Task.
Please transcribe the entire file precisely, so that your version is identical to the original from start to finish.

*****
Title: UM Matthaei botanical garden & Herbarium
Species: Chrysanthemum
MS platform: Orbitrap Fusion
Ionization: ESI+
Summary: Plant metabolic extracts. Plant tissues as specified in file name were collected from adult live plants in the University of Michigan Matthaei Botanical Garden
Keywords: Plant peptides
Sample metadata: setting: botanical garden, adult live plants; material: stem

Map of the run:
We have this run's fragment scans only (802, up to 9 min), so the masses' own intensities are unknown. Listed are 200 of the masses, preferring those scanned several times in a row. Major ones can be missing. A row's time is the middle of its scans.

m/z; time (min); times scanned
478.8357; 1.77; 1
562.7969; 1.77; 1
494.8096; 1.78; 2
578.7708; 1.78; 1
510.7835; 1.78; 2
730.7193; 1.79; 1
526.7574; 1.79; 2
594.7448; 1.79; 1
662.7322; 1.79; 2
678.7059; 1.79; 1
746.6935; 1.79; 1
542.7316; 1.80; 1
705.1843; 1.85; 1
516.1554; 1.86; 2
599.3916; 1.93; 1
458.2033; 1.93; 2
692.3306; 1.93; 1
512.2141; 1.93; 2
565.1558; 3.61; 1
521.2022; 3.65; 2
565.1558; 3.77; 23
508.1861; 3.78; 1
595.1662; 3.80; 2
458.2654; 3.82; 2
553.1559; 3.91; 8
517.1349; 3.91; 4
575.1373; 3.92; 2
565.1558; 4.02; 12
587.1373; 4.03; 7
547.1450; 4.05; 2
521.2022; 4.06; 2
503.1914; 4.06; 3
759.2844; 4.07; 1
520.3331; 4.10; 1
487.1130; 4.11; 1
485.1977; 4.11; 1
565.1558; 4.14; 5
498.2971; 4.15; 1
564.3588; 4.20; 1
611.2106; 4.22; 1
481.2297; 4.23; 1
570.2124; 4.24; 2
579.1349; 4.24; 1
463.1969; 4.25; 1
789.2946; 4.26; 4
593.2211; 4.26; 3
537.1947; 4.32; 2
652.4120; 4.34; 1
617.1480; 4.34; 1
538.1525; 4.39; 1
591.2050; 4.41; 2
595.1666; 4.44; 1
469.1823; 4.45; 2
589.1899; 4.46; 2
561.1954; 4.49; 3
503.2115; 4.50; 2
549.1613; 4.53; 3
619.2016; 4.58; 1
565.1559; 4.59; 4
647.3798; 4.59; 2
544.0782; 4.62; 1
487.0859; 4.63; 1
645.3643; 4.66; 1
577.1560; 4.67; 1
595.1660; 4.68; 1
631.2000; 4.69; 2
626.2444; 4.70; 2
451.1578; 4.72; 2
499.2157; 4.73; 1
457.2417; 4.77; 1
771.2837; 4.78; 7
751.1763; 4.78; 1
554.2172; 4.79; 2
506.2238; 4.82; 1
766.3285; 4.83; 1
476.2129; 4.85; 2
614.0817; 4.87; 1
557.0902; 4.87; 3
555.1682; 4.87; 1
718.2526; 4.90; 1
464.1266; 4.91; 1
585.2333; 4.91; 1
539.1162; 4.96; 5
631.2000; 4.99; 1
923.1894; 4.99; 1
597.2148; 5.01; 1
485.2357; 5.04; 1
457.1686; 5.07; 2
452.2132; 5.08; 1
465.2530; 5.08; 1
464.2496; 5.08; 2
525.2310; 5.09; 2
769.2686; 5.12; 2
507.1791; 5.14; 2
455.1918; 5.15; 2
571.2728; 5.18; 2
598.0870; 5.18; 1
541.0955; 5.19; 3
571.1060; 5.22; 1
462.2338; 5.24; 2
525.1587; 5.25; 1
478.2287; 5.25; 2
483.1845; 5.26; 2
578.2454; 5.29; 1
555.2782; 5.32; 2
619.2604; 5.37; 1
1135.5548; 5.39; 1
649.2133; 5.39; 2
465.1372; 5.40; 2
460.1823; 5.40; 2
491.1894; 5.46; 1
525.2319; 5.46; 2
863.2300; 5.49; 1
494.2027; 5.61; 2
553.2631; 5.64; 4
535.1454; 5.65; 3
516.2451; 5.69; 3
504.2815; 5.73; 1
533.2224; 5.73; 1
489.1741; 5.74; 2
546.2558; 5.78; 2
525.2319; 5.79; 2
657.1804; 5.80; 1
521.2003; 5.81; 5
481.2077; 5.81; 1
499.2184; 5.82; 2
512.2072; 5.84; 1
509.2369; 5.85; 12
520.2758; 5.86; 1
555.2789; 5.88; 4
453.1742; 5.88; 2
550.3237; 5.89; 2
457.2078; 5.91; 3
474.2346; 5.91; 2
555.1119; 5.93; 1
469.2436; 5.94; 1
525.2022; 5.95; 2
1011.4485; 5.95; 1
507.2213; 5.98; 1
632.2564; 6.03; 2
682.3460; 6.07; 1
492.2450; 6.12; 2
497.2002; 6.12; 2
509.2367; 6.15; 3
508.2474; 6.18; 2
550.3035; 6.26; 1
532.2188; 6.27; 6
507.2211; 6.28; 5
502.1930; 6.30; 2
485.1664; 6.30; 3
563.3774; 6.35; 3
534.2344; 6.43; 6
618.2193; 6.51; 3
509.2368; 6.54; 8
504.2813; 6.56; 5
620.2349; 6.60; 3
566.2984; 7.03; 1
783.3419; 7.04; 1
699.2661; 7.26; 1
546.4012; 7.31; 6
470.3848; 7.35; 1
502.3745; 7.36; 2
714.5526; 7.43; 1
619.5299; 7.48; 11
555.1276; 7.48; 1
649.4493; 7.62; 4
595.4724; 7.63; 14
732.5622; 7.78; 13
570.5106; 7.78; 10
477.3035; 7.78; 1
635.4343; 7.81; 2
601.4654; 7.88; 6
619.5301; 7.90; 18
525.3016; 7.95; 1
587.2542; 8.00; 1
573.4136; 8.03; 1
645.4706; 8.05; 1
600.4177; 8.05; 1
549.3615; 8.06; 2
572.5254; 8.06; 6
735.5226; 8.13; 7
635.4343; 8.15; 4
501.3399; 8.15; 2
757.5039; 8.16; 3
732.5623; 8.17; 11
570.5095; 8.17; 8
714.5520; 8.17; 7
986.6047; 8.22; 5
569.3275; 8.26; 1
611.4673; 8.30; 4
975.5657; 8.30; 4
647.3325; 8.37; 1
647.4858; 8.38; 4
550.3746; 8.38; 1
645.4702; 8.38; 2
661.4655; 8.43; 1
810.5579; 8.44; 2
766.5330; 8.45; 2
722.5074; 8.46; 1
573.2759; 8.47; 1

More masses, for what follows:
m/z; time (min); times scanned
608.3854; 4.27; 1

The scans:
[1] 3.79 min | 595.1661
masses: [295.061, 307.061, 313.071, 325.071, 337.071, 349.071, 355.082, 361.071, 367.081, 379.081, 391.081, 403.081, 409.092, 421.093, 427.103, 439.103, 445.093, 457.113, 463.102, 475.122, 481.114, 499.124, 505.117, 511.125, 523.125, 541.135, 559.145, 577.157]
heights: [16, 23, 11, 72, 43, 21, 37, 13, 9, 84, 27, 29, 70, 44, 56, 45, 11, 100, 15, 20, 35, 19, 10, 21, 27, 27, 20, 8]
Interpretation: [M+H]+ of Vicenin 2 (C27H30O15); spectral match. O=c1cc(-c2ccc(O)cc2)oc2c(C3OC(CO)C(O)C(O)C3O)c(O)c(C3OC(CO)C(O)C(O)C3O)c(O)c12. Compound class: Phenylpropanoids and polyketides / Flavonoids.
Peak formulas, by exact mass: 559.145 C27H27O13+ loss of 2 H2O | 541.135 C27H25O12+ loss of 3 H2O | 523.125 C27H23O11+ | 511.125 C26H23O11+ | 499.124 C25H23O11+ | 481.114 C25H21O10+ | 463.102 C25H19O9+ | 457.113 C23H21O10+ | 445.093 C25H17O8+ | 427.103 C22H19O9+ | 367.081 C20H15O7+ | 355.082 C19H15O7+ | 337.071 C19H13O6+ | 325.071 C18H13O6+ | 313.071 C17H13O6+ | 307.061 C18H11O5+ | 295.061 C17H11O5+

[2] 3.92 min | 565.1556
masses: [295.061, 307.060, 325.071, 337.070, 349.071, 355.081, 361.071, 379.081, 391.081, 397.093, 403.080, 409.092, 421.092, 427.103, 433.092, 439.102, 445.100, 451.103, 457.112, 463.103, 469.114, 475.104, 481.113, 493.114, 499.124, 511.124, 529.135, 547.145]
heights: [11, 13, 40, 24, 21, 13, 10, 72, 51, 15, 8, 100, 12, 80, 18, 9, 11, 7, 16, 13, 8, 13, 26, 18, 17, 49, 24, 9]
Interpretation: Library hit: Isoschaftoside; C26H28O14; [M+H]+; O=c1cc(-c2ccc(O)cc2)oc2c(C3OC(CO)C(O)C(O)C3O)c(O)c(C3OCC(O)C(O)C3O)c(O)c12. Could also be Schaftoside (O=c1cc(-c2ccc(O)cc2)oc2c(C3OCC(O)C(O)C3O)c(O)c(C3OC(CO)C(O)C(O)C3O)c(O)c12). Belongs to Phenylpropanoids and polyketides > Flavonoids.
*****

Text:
Title: UM Matthaei botanical garden & Herbarium
Species: Chrysanthemum
MS platform: Orbitrap Fusion
Ionization: ESI+
Summary: Plant metabolic extracts. Plant tissues as specified in file name were collected from adult live plants in the University of Michigan Matthaei Botanical Garden
Keywords: Plant peptides
Sample metadata: setting: botanical garden, adult live plants; material: stem

Map of the run:
We have this run's fragment scans only (802, up to 9 min), so the masses' own intensities are unknown. Listed are 200 of the masses, preferring those scanned several times in a row. Major ones can be missing. A row's time is the middle of its scans.

m/z; time (min); times scanned
478.8357; 1.77; 1
562.7969; 1.77; 1
494.8096; 1.78; 2
578.7708; 1.78; 1
510.7835; 1.78; 2
730.7193; 1.79; 1
526.7574; 1.79; 2
594.7448; 1.79; 1
662.7322; 1.79; 2
678.7059; 1.79; 1
746.6935; 1.79; 1
542.7316; 1.80; 1
705.1843; 1.85; 1
516.1554; 1.86; 2
599.3916; 1.93; 1
458.2033; 1.93; 2
692.3306; 1.93; 1
512.2141; 1.93; 2
565.1558; 3.61; 1
521.2022; 3.65; 2
565.1558; 3.77; 23
508.1861; 3.78; 1
595.1662; 3.80; 2
458.2654; 3.82; 2
553.1559; 3.91; 8
517.1349; 3.91; 4
575.1373; 3.92; 2
565.1558; 4.02; 12
587.1373; 4.03; 7
547.1450; 4.05; 2
521.2022; 4.06; 2
503.1914; 4.06; 3
759.2844; 4.07; 1
520.3331; 4.10; 1
487.1130; 4.11; 1
485.1977; 4.11; 1
565.1558; 4.14; 5
498.2971; 4.15; 1
564.3588; 4.20; 1
611.2106; 4.22; 1
481.2297; 4.23; 1
570.2124; 4.24; 2
579.1349; 4.24; 1
463.1969; 4.25; 1
789.2946; 4.26; 4
593.2211; 4.26; 3
537.1947; 4.32; 2
652.4120; 4.34; 1
617.1480; 4.34; 1
538.1525; 4.39; 1
591.2050; 4.41; 2
595.1666; 4.44; 1
469.1823; 4.45; 2
589.1899; 4.46; 2
561.1954; 4.49; 3
503.2115; 4.50; 2
549.1613; 4.53; 3
619.2016; 4.58; 1
565.1559; 4.59; 4
647.3798; 4.59; 2
544.0782; 4.62; 1
487.0859; 4.63; 1
645.3643; 4.66; 1
577.1560; 4.67; 1
595.1660; 4.68; 1
631.2000; 4.69; 2
626.2444; 4.70; 2
451.1578; 4.72; 2
499.2157; 4.73; 1
457.2417; 4.77; 1
771.2837; 4.78; 7
751.1763; 4.78; 1
554.2172; 4.79; 2
506.2238; 4.82; 1
766.3285; 4.83; 1
476.2129; 4.85; 2
614.0817; 4.87; 1
557.0902; 4.87; 3
555.1682; 4.87; 1
718.2526; 4.90; 1
464.1266; 4.91; 1
585.2333; 4.91; 1
539.1162; 4.96; 5
631.2000; 4.99; 1
923.1894; 4.99; 1
597.2148; 5.01; 1
485.2357; 5.04; 1
457.1686; 5.07; 2
452.2132; 5.08; 1
465.2530; 5.08; 1
464.2496; 5.08; 2
525.2310; 5.09; 2
769.2686; 5.12; 2
507.1791; 5.14; 2
455.1918; 5.15; 2
571.2728; 5.18; 2
598.0870; 5.18; 1
541.0955; 5.19; 3
571.1060; 5.22; 1
462.2338; 5.24; 2
525.1587; 5.25; 1
478.2287; 5.25; 2
483.1845; 5.26; 2
578.2454; 5.29; 1
555.2782; 5.32; 2
619.2604; 5.37; 1
1135.5548; 5.39; 1
649.2133; 5.39; 2
465.1372; 5.40; 2
460.1823; 5.40; 2
491.1894; 5.46; 1
525.2319; 5.46; 2
863.2300; 5.49; 1
494.2027; 5.61; 2
553.2631; 5.64; 4
535.1454; 5.65; 3
516.2451; 5.69; 3
504.2815; 5.73; 1
533.2224; 5.73; 1
489.1741; 5.74; 2
546.2558; 5.78; 2
525.2319; 5.79; 2
657.1804; 5.80; 1
521.2003; 5.81; 5
481.2077; 5.81; 1
499.2184; 5.82; 2
512.2072; 5.84; 1
509.2369; 5.85; 12
520.2758; 5.86; 1
555.2789; 5.88; 4
453.1742; 5.88; 2
550.3237; 5.89; 2
457.2078; 5.91; 3
474.2346; 5.91; 2
555.1119; 5.93; 1
469.2436; 5.94; 1
525.2022; 5.95; 2
1011.4485; 5.95; 1
507.2213; 5.98; 1
632.2564; 6.03; 2
682.3460; 6.07; 1
492.2450; 6.12; 2
497.2002; 6.12; 2
509.2367; 6.15; 3
508.2474; 6.18; 2
550.3035; 6.26; 1
532.2188; 6.27; 6
507.2211; 6.28; 5
502.1930; 6.30; 2
485.1664; 6.30; 3
563.3774; 6.35; 3
534.2344; 6.43; 6
618.2193; 6.51; 3
509.2368; 6.54; 8
504.2813; 6.56; 5
620.2349; 6.60; 3
566.2984; 7.03; 1
783.3419; 7.04; 1
699.2661; 7.26; 1
546.4012; 7.31; 6
470.3848; 7.35; 1
502.3745; 7.36; 2
714.5526; 7.43; 1
619.5299; 7.48; 11
555.1276; 7.48; 1
649.4493; 7.62; 4
595.4724; 7.63; 14
732.5622; 7.78; 13
570.5106; 7.78; 10
477.3035; 7.78; 1
635.4343; 7.81; 2
601.4654; 7.88; 6
619.5301; 7.90; 18
525.3016; 7.95; 1
587.2542; 8.00; 1
573.4136; 8.03; 1
645.4706; 8.05; 1
600.4177; 8.05; 1
549.3615; 8.06; 2
572.5254; 8.06; 6
735.5226; 8.13; 7
635.4343; 8.15; 4
501.3399; 8.15; 2
757.5039; 8.16; 3
732.5623; 8.17; 11
570.5095; 8.17; 8
714.5520; 8.17; 7
986.6047; 8.22; 5
569.3275; 8.26; 1
611.4673; 8.30; 4
975.5657; 8.30; 4
647.3325; 8.37; 1
647.4858; 8.38; 4
550.3746; 8.38; 1
645.4702; 8.38; 2
661.4655; 8.43; 1
810.5579; 8.44; 2
766.5330; 8.45; 2
722.5074; 8.46; 1
573.2759; 8.47; 1

More masses, for what follows:
m/z; time (min); times scanned
608.3854; 4.27; 1

The scans:
[1] 3.79 min | 595.1661
masses: [295.061, 307.061, 313.071, 325.071, 337.071, 349.071, 355.082, 361.071, 367.081, 379.081, 391.081, 403.081, 409.092, 421.093, 427.103, 439.103, 445.093, 457.113, 463.102, 475.122, 481.114, 499.124, 505.117, 511.125, 523.125, 541.135, 559.145, 577.157]
heights: [16, 23, 11, 72, 43, 21, 37, 13, 9, 84, 27, 29, 70, 44, 56, 45, 11, 100, 15, 20, 35, 19, 10, 21, 27, 27, 20, 8]
Interpretation: [M+H]+ of Vicenin 2 (C27H30O15); spectral match. O=c1cc(-c2ccc(O)cc2)oc2c(C3OC(CO)C(O)C(O)C3O)c(O)c(C3OC(CO)C(O)C(O)C3O)c(O)c12. Compound class: Phenylpropanoids and polyketides / Flavonoids.
Peak formulas, by exact mass: 559.145 C27H27O13+ loss of 2 H2O | 541.135 C27H25O12+ loss of 3 H2O | 523.125 C27H23O11+ | 511.125 C26H23O11+ | 499.124 C25H23O11+ | 481.114 C25H21O10+ | 463.102 C25H19O9+ | 457.113 C23H21O10+ | 445.093 C25H17O8+ | 427.103 C22H19O9+ | 367.081 C20H15O7+ | 355.082 C19H15O7+ | 337.071 C19H13O6+ | 325.071 C18H13O6+ | 313.071 C17H13O6+ | 307.061 C18H11O5+ | 295.061 C17H11O5+

[2] 3.92 min | 565.1556
masses: [295.061, 307.060, 325.071, 337.070, 349.071, 355.081, 361.071, 379.081, 391.081, 397.093, 403.080, 409.092, 421.092, 427.103, 433.092, 439.102, 445.100, 451.103, 457.112, 463.103, 469.114, 475.104, 481.113, 493.114, 499.124, 511.124, 529.135, 547.145]
heights: [11, 13, 40, 24, 21, 13, 10, 72, 51, 15, 8, 100, 12, 80, 18, 9, 11, 7, 16, 13, 8, 13, 26, 18, 17, 49, 24, 9]
Interpretation: Library hit: Isoschaftoside; C26H28O14; [M+H]+; O=c1cc(-c2ccc(O)cc2)oc2c(C3OC(CO)C(O)C(O)C3O)c(O)c(C3OCC(O)C(O)C3O)c(O)c12. Could also be Schaftoside (O=c1cc(-c2ccc(O)cc2)oc2c(C3OCC(O)C(O)C3O)c(O)c(C3OC(CO)C(O)C(O)C3O)c(O)c12). Belongs to Phenylpropanoids and polyketides > Flavonoids.